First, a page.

Benchmarks & Case Studies

SKU Rationalization Program


To meet the market’s needs, the company’s strategy has always been to use a wide range of product references, each with its own specific characteristics. The entropy generated in production by this commercial dynamic was significant and it was necessary to develop a program to reduce the variety of product references. The benefit of this range optimization, in addition to the operational improvements, was a margin gain of over €4m.

The company

This success story unfolded at a company specialized in the production of wall and floor tiles, whose mission is to contribute to the creation of unique and inspiring environments through the production of technically advanced ceramic products with a Portuguese soul.

The challenge

Currently, for a company to stay competitive, it must be increasingly able to respond to market needs in a more effective and efficient way. To do this, the company in question has always had a strategy of using a wide range of product references, each with specific characteristics (shape, design, etc.).

A preliminary analysis showed that there were many collections in the different product families where the sales value was residual.

Relationship diagram of the factors involved in excess weight

Distribution of collections and the respective contribution to sales

The entropy in production generated by this commercial dynamic was significant. It forced faster reference changes in order to allow the entry of more references per line while keeping production efficient and meeting the deadlines agreed with customers.

The cause of this problem was identified as a lack of product knowledge by the commercial staff (in terms of application and margin calculation), lack of technical product information (use of paper leaflets to inform of product dimensions) and the lack of online access to the stock.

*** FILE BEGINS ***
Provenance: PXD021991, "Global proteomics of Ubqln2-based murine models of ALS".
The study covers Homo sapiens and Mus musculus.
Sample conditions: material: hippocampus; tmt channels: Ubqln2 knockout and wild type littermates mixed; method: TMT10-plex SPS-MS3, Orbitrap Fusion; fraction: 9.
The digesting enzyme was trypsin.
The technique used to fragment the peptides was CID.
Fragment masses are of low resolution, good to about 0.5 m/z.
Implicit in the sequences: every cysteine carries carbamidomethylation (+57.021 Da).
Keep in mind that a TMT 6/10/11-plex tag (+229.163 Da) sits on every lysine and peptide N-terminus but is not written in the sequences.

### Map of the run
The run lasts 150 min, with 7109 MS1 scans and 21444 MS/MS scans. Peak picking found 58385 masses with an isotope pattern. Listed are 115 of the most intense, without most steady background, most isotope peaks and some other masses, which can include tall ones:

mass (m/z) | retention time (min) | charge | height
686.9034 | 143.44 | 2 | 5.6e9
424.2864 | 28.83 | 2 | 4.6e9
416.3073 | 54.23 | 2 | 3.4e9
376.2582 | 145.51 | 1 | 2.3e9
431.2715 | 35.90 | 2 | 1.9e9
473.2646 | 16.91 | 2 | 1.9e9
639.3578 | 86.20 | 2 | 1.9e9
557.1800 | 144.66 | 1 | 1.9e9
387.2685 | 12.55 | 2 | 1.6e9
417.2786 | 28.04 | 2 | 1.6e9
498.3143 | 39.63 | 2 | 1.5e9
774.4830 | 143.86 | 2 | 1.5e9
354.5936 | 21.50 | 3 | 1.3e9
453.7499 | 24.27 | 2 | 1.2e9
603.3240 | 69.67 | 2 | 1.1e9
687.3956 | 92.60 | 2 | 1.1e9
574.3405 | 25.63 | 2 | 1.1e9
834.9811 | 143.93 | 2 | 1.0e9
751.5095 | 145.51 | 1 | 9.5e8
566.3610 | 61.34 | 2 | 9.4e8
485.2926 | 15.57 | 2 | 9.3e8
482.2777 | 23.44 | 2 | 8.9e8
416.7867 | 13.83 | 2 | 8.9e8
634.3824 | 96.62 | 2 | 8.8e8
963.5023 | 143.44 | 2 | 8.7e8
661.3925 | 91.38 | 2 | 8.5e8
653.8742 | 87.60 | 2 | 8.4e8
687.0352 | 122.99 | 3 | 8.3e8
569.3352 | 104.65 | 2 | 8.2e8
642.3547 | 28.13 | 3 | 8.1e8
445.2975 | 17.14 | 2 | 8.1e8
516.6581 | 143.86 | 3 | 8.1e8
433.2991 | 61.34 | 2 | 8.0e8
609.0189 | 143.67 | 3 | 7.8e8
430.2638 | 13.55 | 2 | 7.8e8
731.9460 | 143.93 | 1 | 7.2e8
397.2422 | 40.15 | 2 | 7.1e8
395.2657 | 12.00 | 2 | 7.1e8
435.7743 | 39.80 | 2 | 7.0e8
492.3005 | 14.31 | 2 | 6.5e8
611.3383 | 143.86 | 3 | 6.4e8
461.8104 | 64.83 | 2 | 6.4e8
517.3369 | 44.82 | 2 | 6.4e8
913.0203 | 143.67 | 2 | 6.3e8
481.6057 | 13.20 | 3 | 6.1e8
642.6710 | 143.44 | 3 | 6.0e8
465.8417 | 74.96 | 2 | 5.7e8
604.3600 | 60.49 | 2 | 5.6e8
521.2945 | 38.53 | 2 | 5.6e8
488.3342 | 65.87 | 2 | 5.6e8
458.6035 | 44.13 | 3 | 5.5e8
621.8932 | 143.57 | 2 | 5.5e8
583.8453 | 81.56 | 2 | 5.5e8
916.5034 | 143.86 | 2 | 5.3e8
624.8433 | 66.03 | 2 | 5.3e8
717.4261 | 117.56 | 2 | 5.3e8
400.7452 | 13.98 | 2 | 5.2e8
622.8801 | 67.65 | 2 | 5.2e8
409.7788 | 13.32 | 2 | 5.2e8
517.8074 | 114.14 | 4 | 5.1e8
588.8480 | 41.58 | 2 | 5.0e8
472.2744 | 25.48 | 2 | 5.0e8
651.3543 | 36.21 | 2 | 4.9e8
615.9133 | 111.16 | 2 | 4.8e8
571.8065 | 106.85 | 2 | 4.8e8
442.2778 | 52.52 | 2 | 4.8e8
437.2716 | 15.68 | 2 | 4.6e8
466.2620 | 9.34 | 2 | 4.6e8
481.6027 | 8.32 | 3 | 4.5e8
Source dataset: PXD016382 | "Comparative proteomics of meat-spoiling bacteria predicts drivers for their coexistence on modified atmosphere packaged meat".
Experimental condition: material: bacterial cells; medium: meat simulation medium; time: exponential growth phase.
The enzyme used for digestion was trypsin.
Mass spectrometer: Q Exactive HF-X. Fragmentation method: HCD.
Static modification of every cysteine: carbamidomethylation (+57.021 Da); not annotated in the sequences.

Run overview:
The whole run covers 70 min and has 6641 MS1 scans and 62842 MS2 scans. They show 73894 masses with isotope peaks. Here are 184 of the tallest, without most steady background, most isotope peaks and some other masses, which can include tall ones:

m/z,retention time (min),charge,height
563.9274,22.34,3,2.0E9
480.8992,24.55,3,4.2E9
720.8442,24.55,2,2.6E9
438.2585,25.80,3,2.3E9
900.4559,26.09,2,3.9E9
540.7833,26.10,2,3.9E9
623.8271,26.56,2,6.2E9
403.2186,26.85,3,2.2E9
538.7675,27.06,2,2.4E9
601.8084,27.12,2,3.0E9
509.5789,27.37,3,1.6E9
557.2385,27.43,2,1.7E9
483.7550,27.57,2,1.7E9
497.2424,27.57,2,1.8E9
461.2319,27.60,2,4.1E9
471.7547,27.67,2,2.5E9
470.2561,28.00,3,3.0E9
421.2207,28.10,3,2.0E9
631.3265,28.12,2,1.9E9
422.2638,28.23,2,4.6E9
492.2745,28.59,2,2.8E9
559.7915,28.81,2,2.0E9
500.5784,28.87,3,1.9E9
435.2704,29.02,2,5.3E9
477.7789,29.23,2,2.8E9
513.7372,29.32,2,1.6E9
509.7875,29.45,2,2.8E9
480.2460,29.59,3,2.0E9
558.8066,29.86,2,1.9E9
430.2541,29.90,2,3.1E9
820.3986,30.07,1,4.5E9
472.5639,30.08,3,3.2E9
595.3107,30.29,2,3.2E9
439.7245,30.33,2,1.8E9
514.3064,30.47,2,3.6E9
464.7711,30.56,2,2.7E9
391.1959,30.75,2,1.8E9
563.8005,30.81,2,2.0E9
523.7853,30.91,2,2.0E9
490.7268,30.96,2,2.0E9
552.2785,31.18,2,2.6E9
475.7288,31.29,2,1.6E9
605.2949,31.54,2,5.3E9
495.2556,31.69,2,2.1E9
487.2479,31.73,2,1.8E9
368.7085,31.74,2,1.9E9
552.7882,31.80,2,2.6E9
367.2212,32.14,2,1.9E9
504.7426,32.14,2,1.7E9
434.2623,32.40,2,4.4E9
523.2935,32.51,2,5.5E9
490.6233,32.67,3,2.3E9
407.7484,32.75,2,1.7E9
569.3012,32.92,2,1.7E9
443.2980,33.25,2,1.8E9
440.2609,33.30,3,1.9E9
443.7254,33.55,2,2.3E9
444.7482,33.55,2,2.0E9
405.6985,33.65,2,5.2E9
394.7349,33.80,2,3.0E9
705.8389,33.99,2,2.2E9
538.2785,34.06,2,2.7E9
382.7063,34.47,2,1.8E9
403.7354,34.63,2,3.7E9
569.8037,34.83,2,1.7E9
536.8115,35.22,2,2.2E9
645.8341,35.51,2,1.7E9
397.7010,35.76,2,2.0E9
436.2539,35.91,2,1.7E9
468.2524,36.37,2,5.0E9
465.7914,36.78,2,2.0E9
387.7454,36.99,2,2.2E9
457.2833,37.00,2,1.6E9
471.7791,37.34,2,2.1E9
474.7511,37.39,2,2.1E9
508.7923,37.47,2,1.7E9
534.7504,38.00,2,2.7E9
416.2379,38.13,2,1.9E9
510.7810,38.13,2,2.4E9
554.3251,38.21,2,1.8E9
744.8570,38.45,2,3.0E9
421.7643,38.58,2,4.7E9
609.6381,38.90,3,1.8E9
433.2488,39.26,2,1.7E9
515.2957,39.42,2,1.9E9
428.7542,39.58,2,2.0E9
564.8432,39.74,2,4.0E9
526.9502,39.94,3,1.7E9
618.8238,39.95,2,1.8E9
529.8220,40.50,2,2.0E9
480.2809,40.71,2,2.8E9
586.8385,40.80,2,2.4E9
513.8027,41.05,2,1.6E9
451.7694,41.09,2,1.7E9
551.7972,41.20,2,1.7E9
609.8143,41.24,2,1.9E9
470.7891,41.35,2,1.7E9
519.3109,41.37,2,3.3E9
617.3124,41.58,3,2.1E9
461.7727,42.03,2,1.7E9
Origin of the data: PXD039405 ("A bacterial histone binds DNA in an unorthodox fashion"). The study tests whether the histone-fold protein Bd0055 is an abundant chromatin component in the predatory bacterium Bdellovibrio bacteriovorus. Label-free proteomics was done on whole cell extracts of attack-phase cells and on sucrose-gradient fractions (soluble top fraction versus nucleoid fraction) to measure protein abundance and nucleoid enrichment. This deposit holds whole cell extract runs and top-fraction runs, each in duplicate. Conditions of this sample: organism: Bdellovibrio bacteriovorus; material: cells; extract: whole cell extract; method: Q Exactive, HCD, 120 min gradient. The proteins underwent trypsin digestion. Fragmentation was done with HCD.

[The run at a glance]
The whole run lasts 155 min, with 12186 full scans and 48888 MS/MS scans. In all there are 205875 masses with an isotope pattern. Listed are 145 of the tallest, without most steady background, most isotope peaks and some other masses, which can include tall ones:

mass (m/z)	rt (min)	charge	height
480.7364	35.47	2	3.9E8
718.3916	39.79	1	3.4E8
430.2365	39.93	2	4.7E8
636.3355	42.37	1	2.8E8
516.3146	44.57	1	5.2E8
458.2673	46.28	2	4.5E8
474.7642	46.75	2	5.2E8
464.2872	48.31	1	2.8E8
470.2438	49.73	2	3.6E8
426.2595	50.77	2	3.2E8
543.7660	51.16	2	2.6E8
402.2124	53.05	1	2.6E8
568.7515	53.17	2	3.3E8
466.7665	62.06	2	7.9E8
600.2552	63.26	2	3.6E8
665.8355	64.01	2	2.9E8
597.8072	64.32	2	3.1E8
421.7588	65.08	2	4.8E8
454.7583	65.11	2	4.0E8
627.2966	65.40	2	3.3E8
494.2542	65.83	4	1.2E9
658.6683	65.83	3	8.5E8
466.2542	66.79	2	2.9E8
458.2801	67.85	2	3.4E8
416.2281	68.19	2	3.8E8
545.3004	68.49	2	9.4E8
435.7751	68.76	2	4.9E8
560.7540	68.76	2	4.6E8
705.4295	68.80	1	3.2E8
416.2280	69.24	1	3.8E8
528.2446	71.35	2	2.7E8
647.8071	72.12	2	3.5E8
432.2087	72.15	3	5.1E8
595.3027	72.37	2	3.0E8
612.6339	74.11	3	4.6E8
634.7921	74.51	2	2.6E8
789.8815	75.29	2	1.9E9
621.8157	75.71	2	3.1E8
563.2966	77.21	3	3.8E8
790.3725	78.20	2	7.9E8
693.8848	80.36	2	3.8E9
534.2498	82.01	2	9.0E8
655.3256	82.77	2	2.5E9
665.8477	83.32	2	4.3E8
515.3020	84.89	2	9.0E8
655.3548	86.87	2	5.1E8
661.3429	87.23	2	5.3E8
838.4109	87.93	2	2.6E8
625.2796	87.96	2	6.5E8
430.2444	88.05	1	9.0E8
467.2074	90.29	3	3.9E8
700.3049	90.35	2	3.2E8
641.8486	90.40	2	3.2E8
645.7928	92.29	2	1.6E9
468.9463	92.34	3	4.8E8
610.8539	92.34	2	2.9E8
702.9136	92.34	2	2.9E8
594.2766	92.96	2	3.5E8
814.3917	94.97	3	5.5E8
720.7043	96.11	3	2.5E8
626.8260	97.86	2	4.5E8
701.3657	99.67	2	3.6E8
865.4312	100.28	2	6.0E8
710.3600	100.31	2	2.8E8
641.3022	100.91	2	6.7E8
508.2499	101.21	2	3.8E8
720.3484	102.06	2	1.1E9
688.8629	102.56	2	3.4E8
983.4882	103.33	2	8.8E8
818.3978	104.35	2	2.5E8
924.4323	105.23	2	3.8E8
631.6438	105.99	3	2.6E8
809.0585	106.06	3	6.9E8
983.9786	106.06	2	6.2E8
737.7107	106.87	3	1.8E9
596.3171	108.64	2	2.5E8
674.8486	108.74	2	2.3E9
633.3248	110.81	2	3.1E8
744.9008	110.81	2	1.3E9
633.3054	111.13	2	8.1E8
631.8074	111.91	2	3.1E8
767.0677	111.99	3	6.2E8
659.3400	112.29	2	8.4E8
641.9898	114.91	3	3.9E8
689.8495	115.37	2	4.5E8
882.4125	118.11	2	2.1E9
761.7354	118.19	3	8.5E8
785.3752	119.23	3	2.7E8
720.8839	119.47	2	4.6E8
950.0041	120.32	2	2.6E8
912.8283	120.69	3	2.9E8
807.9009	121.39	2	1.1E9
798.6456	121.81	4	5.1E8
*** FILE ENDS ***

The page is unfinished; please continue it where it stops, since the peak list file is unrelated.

This project reflects the overall effort that was made to meet the goals outlined: optimization of the product portfolio and increase of the gross margin.

The approach

The project was structured along 3 lines of action:

  1. Review of the Costing Model
  2. Product range analysis and rationalization
  3. Improvement of the commercial dynamics and merchandising

Costing model

The existing costing system’s weaknesses were identified as: a) product costing did not consider the entire value chain, but only the production hours of a production point – the oven and b) the distribution of structure costs was based on production volume. For example, for an industrial cost of €2m and a total of 20 hours of oven time, the industrial cost per hour of production was calculated at €100. Thus, a product that required 3 hours in the oven would have an industrial cost of €300 regardless of the production times in the press, tooling and sorting.

In order to translate this situation into the costing model, the production and setup hours of all production points were considered in the allocation of industrial costs, the elements that reflect the real effort of the support departments were identified and a costing model was defined for the different production units. With the new costing model, the industrial cost of the same product would therefore be €200 instead of the initial €100.

Relationship diagram of the factors involved in excess weight

Example of data for product costing.

Products range

After reviewing the costing model, an analysis of the 2,985 product references was carried out, which were divided into 3 product families: single-fired tiles, glazed porcelain tiles and technical porcelain tiles and respective differentiation factors.

Relationship diagram of the factors involved in excess weight

Stratification tree of finished products references

In addition, the references situation was analyzed, and it was determined that 92.7% of sales are from catalogue products and special projects.